Is There a Viable Model for Political Change in 21st-Century America?
Andrew Keen Wonders What’s Really Going to Work
The United States of America celebrated the 246th anniversary of its Republic on Monday. Most Americans, however, weren’t in a birthday mood. Most of the country fears political fragmentation, economic decay, civil strife, the erosion of its democracy and environmental apocalypse. America fears both its history and its future.
And this Fourth of July, marked by another mass murder perpetrated by another psychotic young man waging arbitrary war on his own community, the foreboding in the American Republic was palpable.
On Monday, I talked to two prolific US-based authors: the East Asian and European historian and former editor of the New York Review of Books Ian Buruma, and the Brookings Institute fellow and liberal gay rights activist Jonathan Rauch. What to make of America on its 246th birthday, we discussed. But we shared neither birthday cake nor fireworks. And our conversation was anything but celebratory.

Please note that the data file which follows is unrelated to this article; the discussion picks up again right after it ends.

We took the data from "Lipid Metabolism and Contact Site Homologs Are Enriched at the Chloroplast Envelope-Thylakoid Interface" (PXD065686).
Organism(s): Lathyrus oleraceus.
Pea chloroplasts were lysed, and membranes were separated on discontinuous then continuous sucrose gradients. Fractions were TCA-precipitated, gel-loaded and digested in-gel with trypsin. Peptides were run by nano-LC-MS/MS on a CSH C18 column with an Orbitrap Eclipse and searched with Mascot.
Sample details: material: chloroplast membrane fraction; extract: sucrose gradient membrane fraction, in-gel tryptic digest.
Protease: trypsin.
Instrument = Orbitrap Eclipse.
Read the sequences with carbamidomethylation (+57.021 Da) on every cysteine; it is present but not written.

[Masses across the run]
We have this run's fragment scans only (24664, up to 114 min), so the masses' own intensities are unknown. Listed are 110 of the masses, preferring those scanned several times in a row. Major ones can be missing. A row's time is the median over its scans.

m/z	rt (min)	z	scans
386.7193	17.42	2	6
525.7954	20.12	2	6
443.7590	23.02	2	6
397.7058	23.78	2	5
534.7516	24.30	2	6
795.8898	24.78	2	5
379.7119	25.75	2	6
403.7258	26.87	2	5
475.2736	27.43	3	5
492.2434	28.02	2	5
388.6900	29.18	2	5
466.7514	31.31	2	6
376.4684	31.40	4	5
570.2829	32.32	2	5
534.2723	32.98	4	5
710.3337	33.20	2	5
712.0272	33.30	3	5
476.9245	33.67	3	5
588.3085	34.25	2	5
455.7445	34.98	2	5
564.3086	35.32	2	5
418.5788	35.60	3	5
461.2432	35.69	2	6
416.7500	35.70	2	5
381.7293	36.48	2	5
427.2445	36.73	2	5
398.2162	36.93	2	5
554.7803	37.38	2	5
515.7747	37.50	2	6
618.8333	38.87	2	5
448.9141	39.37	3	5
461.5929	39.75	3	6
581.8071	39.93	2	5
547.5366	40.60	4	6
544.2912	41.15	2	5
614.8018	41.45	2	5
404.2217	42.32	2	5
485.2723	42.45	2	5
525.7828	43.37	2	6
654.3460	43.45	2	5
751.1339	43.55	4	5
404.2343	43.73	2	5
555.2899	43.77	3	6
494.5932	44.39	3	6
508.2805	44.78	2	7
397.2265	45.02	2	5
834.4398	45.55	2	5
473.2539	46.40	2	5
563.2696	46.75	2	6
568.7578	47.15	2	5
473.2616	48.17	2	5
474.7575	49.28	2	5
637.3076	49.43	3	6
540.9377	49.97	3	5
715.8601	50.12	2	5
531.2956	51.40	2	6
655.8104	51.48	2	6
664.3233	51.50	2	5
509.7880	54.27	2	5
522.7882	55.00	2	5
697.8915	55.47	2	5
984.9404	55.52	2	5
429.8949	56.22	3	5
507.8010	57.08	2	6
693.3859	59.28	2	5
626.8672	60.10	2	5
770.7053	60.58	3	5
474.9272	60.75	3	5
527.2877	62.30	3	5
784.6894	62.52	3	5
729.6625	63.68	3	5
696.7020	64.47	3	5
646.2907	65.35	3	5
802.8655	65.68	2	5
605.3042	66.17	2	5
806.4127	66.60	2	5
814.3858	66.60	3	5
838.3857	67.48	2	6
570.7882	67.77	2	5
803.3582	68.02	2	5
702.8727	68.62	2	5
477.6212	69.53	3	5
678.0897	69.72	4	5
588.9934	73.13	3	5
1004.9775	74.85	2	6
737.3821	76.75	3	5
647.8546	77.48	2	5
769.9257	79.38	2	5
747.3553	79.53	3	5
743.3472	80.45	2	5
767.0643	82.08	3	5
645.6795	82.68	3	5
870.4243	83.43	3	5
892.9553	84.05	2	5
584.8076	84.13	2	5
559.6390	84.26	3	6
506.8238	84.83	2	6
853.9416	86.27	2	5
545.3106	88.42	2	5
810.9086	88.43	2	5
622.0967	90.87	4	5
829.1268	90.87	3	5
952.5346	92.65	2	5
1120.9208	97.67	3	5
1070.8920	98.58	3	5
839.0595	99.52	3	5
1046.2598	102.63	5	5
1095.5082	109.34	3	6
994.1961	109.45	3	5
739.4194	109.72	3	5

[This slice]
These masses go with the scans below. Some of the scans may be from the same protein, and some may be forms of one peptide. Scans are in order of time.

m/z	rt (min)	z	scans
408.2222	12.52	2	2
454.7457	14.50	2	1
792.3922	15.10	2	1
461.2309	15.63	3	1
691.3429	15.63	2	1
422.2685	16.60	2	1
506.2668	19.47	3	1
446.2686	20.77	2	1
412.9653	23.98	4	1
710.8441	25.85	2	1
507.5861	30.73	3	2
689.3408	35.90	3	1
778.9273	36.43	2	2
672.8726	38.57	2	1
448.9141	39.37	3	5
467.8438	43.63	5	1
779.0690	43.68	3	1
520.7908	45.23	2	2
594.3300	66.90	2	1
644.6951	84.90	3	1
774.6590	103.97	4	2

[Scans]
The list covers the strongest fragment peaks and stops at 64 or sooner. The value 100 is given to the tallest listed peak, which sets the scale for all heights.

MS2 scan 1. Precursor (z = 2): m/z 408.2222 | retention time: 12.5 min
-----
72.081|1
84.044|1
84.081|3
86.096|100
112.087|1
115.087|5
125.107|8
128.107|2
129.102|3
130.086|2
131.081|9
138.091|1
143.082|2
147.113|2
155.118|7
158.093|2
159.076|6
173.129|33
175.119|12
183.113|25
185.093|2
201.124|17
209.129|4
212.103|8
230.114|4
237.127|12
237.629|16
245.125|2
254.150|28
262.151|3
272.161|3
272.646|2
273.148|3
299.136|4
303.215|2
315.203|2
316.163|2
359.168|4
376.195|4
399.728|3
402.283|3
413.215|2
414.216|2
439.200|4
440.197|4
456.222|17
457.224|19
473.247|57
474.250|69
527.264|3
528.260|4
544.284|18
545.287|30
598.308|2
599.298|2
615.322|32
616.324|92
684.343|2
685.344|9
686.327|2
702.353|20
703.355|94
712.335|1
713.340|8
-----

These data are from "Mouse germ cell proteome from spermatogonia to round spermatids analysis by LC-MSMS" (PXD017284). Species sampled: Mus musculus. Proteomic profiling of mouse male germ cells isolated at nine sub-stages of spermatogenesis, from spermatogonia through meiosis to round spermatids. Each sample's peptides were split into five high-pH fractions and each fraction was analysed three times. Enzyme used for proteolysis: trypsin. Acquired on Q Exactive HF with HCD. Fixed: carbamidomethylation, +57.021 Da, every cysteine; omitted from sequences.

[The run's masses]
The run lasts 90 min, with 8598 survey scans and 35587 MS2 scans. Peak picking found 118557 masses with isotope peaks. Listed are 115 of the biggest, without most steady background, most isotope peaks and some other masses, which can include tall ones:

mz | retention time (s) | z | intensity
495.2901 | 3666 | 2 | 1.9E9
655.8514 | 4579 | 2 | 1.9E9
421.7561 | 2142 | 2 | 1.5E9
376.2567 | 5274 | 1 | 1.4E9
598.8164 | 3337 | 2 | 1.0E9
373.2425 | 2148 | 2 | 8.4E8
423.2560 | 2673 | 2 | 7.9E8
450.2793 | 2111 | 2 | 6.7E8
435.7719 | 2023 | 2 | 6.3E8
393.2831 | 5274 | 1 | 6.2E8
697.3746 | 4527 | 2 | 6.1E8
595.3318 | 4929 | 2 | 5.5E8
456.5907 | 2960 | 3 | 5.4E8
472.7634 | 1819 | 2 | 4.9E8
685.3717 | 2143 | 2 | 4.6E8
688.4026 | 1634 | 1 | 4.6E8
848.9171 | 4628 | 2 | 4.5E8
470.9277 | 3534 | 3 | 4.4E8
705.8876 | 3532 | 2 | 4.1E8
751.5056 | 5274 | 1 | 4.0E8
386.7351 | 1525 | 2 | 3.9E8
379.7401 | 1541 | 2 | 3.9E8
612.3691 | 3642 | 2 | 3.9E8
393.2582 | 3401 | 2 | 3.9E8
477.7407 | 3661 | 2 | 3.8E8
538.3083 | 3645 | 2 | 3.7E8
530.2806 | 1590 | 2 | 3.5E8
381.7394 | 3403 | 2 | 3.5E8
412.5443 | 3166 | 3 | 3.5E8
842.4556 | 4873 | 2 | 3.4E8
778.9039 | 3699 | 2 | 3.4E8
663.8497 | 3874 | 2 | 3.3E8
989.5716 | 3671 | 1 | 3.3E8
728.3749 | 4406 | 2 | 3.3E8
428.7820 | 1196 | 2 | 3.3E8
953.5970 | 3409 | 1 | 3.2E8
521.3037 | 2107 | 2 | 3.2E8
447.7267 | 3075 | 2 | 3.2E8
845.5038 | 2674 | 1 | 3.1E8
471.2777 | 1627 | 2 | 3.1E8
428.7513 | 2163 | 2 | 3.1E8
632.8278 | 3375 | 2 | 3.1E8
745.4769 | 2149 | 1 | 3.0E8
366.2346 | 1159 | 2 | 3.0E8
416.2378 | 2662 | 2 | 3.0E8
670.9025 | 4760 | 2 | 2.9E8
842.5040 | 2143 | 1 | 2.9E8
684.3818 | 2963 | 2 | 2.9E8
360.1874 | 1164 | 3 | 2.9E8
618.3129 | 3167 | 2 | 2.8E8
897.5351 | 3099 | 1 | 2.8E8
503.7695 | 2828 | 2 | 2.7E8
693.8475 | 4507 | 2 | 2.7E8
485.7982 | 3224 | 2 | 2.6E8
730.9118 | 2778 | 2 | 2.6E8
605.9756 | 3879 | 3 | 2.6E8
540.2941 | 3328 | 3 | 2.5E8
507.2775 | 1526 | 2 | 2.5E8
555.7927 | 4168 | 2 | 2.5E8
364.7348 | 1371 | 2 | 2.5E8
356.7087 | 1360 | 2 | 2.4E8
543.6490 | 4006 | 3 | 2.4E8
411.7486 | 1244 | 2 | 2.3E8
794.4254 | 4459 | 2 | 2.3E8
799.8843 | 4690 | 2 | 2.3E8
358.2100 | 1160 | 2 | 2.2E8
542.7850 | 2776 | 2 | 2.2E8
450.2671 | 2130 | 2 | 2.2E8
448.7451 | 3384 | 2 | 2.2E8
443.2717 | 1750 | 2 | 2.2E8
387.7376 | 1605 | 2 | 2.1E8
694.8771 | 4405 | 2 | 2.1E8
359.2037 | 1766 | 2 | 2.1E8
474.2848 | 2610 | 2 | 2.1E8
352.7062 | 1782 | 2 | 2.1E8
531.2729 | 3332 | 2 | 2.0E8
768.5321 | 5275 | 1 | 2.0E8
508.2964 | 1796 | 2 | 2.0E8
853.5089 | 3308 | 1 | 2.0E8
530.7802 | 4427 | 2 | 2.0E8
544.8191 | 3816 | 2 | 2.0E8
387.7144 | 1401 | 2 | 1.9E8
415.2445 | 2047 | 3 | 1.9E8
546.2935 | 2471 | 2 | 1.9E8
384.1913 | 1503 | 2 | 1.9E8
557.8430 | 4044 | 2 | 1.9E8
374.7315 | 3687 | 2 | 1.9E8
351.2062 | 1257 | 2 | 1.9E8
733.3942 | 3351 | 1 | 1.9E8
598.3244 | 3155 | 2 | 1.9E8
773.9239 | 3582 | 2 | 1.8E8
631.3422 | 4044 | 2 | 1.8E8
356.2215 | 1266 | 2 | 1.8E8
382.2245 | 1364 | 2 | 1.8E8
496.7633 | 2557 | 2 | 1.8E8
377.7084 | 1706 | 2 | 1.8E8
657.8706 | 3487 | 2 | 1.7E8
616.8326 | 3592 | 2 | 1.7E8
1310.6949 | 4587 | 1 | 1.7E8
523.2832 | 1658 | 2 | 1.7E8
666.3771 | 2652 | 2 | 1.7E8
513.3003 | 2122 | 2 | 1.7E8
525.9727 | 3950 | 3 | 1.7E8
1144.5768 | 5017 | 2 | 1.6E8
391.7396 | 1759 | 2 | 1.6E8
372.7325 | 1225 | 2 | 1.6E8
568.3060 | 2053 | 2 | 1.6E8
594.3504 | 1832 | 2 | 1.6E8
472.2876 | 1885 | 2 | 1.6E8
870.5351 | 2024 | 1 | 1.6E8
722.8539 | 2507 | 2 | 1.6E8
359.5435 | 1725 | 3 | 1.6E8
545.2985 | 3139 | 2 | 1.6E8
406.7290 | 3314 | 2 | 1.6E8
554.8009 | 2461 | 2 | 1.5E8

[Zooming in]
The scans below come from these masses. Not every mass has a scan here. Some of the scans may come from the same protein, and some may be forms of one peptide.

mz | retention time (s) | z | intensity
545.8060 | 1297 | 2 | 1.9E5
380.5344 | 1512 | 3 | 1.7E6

My conversation with Jonathan Rauch captured much of the foreboding in the country. On the one hand, Rauch reminded me, he wouldn’t be who he was—an openly gay man legally married (to an immigrant, he chose to add)—without the achievements of the Republic over the last fifty years.
Freedom for Rauch means self-actualization. It means having the right to choose one’s own sexuality and to live equally under the law. So, in assessing the achievements of the American Republic, the classically liberal Rauch celebrated the success of the same-sex marriage movement which the cultural historian Sasha Issenberg describes in his excellent book The Engagement.
When Issenberg appeared on Keen On last month, we ran the interview under the headline: “What America’s long struggle for same-sex marriage can teach us about the possibility of gun control.”
Not much, I fear. On Monday, with both the mass murder in the Chicago suburb and Supreme Court’s ruling on Roe freshly on his mind, Jonathan Rauch openly contemplated (and feared) a post-democratic America. It wouldn’t necessarily be the death knell of the Republic, Rauch acknowledged. America could evolve into a chaotically technocratic version of Singapore. Or a multi-denominational mafia state like Lebanon.